If you are a home décor addicted and have an Ikea close to you, you probably know what I mean.
Going to Ikea is always fun, its showroom is amazing and full of options. It doesn’t matter what your budget is, you can always count on them to find something that fits both your investment expectations and your home.
Prices are very welcoming and the fact that you don’t have any sales person approaching to you every time you look interested in something is a bonus with no doubts.
I happen to have an Ikea very close to my place and, boy, turns out that that’s not good at all. Every time I go there looking for a specific thing I always find a dozen other thing that I reeeeeally need. Shopaholic, anyone?
Anyway, my point is that even for a person like me who prefers unique things, it’s very hard to fight against the endless corridors filled with colours, textures, and bargains that is Ikea.
The problem is that you end up having the same articles as your friends, and every time you visit them, you see the same stuff you have at your own place, which is good – as you always feel at home =)– and really, really, really bad – as your house and your friends’ end up being an extension of Ikea and lacking in character, uniqueness.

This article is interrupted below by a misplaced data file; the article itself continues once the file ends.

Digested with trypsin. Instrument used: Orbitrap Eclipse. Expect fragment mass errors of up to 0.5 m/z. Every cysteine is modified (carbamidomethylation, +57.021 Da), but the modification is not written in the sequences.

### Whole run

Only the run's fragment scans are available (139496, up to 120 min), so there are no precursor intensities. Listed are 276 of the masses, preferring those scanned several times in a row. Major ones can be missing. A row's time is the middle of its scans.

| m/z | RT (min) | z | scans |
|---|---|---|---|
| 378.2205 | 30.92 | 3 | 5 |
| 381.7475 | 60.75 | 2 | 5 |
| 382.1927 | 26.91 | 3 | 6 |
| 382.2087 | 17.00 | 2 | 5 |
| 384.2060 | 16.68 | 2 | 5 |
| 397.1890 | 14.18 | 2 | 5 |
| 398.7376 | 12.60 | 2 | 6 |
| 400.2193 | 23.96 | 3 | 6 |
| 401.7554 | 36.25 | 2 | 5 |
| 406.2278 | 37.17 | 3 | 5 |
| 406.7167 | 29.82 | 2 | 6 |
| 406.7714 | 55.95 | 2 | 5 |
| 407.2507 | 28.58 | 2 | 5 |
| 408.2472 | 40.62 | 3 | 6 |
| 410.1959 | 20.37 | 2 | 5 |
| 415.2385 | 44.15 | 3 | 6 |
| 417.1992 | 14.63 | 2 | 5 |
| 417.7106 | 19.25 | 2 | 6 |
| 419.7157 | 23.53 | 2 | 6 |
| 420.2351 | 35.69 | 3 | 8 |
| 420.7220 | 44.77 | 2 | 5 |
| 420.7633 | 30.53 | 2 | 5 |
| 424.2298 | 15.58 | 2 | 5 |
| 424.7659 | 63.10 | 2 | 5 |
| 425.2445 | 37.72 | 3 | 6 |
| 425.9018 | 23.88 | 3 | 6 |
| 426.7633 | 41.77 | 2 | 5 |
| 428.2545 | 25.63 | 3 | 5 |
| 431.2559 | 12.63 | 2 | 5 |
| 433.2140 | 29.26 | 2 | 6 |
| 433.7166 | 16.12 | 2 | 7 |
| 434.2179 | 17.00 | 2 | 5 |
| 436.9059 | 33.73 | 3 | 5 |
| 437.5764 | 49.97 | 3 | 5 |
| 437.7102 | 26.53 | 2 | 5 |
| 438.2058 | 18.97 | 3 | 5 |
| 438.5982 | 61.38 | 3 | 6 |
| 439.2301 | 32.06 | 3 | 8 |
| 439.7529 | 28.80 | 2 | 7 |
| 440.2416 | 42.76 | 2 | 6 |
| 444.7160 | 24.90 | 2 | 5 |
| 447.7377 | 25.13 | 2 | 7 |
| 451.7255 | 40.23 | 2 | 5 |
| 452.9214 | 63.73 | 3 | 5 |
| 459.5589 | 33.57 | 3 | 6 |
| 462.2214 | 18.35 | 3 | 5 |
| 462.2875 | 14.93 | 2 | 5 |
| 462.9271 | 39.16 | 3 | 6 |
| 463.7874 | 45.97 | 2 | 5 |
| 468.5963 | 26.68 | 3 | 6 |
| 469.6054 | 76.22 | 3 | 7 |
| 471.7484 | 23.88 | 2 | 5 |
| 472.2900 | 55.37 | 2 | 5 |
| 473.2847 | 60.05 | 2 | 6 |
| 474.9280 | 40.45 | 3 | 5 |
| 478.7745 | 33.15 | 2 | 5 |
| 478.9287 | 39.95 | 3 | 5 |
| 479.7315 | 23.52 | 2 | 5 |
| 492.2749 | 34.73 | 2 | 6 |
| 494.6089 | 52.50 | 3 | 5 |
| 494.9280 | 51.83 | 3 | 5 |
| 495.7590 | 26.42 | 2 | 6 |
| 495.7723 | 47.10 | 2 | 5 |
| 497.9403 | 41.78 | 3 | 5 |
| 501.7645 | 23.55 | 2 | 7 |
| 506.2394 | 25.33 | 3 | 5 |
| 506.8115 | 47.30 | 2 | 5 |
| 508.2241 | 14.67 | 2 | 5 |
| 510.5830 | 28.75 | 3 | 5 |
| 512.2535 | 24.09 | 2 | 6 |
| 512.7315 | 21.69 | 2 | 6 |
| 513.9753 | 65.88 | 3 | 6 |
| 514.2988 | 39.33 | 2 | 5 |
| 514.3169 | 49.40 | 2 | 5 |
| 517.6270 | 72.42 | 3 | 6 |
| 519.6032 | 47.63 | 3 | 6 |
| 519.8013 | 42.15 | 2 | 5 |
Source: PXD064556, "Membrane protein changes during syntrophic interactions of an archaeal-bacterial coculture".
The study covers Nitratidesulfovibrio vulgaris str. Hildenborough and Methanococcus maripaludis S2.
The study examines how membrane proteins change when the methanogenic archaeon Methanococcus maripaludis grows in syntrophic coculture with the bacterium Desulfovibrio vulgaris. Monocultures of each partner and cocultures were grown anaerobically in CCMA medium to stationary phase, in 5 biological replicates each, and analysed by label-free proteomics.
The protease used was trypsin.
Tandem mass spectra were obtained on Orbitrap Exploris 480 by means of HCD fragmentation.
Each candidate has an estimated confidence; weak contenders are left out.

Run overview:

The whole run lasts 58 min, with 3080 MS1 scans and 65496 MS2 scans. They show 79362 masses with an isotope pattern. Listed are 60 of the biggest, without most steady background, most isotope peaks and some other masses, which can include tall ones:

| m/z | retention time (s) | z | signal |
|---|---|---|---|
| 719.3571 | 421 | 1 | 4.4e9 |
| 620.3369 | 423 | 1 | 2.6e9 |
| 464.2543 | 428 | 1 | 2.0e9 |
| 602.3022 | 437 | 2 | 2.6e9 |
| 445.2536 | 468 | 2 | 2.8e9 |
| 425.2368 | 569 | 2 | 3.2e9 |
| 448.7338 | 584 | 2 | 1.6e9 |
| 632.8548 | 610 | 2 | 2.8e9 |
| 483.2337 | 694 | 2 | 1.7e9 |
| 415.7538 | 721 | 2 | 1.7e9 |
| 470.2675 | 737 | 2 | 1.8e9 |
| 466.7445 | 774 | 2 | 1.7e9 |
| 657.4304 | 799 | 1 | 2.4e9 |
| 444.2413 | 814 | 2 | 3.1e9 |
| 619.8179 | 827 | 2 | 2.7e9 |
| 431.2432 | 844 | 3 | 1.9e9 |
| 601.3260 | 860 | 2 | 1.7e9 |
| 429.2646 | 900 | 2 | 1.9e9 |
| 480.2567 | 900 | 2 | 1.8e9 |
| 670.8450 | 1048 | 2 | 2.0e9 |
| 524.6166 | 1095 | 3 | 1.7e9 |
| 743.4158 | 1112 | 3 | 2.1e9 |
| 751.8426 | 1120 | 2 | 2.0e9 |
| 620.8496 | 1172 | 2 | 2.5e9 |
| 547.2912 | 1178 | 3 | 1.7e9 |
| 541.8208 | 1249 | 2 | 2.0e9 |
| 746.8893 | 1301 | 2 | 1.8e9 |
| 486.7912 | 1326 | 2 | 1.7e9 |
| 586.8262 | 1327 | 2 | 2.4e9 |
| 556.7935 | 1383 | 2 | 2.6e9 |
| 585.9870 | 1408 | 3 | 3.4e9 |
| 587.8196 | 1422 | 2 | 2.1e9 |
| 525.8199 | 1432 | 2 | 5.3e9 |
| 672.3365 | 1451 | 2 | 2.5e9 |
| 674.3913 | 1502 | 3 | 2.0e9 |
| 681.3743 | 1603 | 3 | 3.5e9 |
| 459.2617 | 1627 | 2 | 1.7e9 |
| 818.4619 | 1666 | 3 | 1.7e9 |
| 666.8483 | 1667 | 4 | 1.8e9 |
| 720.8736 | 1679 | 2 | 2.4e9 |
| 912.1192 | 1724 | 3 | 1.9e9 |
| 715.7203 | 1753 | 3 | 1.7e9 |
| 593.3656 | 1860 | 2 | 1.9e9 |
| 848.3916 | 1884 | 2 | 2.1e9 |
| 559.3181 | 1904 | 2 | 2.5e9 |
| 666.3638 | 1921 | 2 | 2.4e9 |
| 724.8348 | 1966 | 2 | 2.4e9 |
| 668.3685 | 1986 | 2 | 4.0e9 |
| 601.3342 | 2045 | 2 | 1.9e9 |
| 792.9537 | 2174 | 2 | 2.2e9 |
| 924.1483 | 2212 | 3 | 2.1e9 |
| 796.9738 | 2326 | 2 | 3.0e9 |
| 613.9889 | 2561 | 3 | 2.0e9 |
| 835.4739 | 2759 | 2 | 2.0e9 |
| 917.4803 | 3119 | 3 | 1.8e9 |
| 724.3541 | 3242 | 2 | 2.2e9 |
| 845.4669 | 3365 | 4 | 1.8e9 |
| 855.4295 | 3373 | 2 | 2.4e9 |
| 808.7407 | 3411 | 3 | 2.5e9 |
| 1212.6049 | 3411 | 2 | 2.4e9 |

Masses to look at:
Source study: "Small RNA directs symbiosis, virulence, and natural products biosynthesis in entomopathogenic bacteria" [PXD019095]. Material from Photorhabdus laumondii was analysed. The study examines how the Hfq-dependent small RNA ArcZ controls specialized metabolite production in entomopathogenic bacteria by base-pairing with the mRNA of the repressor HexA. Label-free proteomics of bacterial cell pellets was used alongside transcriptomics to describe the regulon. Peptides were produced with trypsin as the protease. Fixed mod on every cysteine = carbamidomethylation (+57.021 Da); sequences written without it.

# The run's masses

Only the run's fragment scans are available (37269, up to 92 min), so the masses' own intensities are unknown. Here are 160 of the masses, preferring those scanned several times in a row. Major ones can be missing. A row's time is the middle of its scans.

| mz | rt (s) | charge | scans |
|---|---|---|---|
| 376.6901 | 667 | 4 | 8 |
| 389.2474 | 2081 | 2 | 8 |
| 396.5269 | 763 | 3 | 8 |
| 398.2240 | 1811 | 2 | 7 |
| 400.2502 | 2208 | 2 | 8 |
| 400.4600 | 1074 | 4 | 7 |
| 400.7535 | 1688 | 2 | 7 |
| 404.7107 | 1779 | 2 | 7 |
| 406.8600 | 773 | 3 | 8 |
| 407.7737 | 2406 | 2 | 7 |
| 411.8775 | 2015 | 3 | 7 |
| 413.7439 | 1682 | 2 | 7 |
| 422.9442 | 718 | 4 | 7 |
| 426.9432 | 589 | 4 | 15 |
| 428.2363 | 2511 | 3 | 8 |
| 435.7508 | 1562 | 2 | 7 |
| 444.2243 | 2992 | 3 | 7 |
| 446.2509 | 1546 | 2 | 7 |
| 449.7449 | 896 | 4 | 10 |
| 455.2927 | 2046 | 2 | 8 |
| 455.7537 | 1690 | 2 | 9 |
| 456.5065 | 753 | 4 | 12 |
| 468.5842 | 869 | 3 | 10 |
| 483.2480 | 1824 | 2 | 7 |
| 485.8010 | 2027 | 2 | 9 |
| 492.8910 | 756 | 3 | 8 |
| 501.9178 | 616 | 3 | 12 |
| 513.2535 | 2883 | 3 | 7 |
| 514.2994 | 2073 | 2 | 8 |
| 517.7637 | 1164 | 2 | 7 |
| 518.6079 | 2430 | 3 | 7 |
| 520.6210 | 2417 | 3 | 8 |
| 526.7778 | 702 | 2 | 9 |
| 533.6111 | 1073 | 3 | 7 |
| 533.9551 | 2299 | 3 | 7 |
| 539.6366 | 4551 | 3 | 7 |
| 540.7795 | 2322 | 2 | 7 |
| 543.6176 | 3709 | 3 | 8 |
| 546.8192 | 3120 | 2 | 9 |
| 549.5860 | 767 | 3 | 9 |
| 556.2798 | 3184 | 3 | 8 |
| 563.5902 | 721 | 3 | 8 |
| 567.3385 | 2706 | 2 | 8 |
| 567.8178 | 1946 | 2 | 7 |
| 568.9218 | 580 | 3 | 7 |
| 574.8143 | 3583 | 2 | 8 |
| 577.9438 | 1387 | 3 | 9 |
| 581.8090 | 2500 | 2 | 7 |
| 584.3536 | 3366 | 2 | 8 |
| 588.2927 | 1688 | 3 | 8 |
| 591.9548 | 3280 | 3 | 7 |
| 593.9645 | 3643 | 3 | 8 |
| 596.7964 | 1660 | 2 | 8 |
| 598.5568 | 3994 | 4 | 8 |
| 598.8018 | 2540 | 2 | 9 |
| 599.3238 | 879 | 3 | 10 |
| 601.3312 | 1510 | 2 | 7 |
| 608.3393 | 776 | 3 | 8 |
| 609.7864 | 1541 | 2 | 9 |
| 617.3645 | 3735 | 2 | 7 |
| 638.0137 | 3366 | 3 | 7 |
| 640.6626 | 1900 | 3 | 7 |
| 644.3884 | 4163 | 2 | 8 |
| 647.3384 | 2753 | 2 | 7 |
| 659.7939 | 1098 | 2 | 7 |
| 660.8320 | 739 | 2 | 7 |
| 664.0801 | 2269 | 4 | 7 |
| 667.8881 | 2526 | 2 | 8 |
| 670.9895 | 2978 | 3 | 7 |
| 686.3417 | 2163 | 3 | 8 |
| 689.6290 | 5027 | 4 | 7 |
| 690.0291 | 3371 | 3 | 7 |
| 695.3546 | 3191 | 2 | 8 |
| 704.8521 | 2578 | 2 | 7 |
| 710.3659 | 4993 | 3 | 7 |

However, that is not the end of the world, cos you can always customize, mix and match and have your unique place – as long as you give yourself the opportunity to go some other places besides the Sweden Store (hmmm, and that reminds me of the Ikeas’s meat balls and desserts, yumi yumi).
Anywho… If you, like me, can’t resist Ikea but still wants to have a unique home, you can always transform their pieces into something exclusive that only you have. Sometimes it’s just a matter of adding a detail. So simple that everyone can do it.
Well, that’s a subject not for one, but for tons of posts, so today I’ll be showing one of the ways I’m making the love way bigger than the hate :)
My first reinvented piece of Ikea was this bookcase I turned into a buffet. Just added some legs – believe me, without even adding a table apron/skirt to tie the legs together. Okay, I know I should have, specially because ikea’s furniture is kind of hollow, what makes it very hard to properly bolt the legs. Of course they are a bit wiggly… But what the heck, I really like this look, besides if I change my mind and decide to go for another kind of legs, there’s still time ;) Hmmm, a couple of plant pots or even concrete blocks would be very interesting – why didn’t I think of that? Maybe next month…
Again, note that if you choose not to use an apron under the bookcase to tie the legs, you should bolt the bookcase to the wall for steadiness – it will make the wiggly factor go away.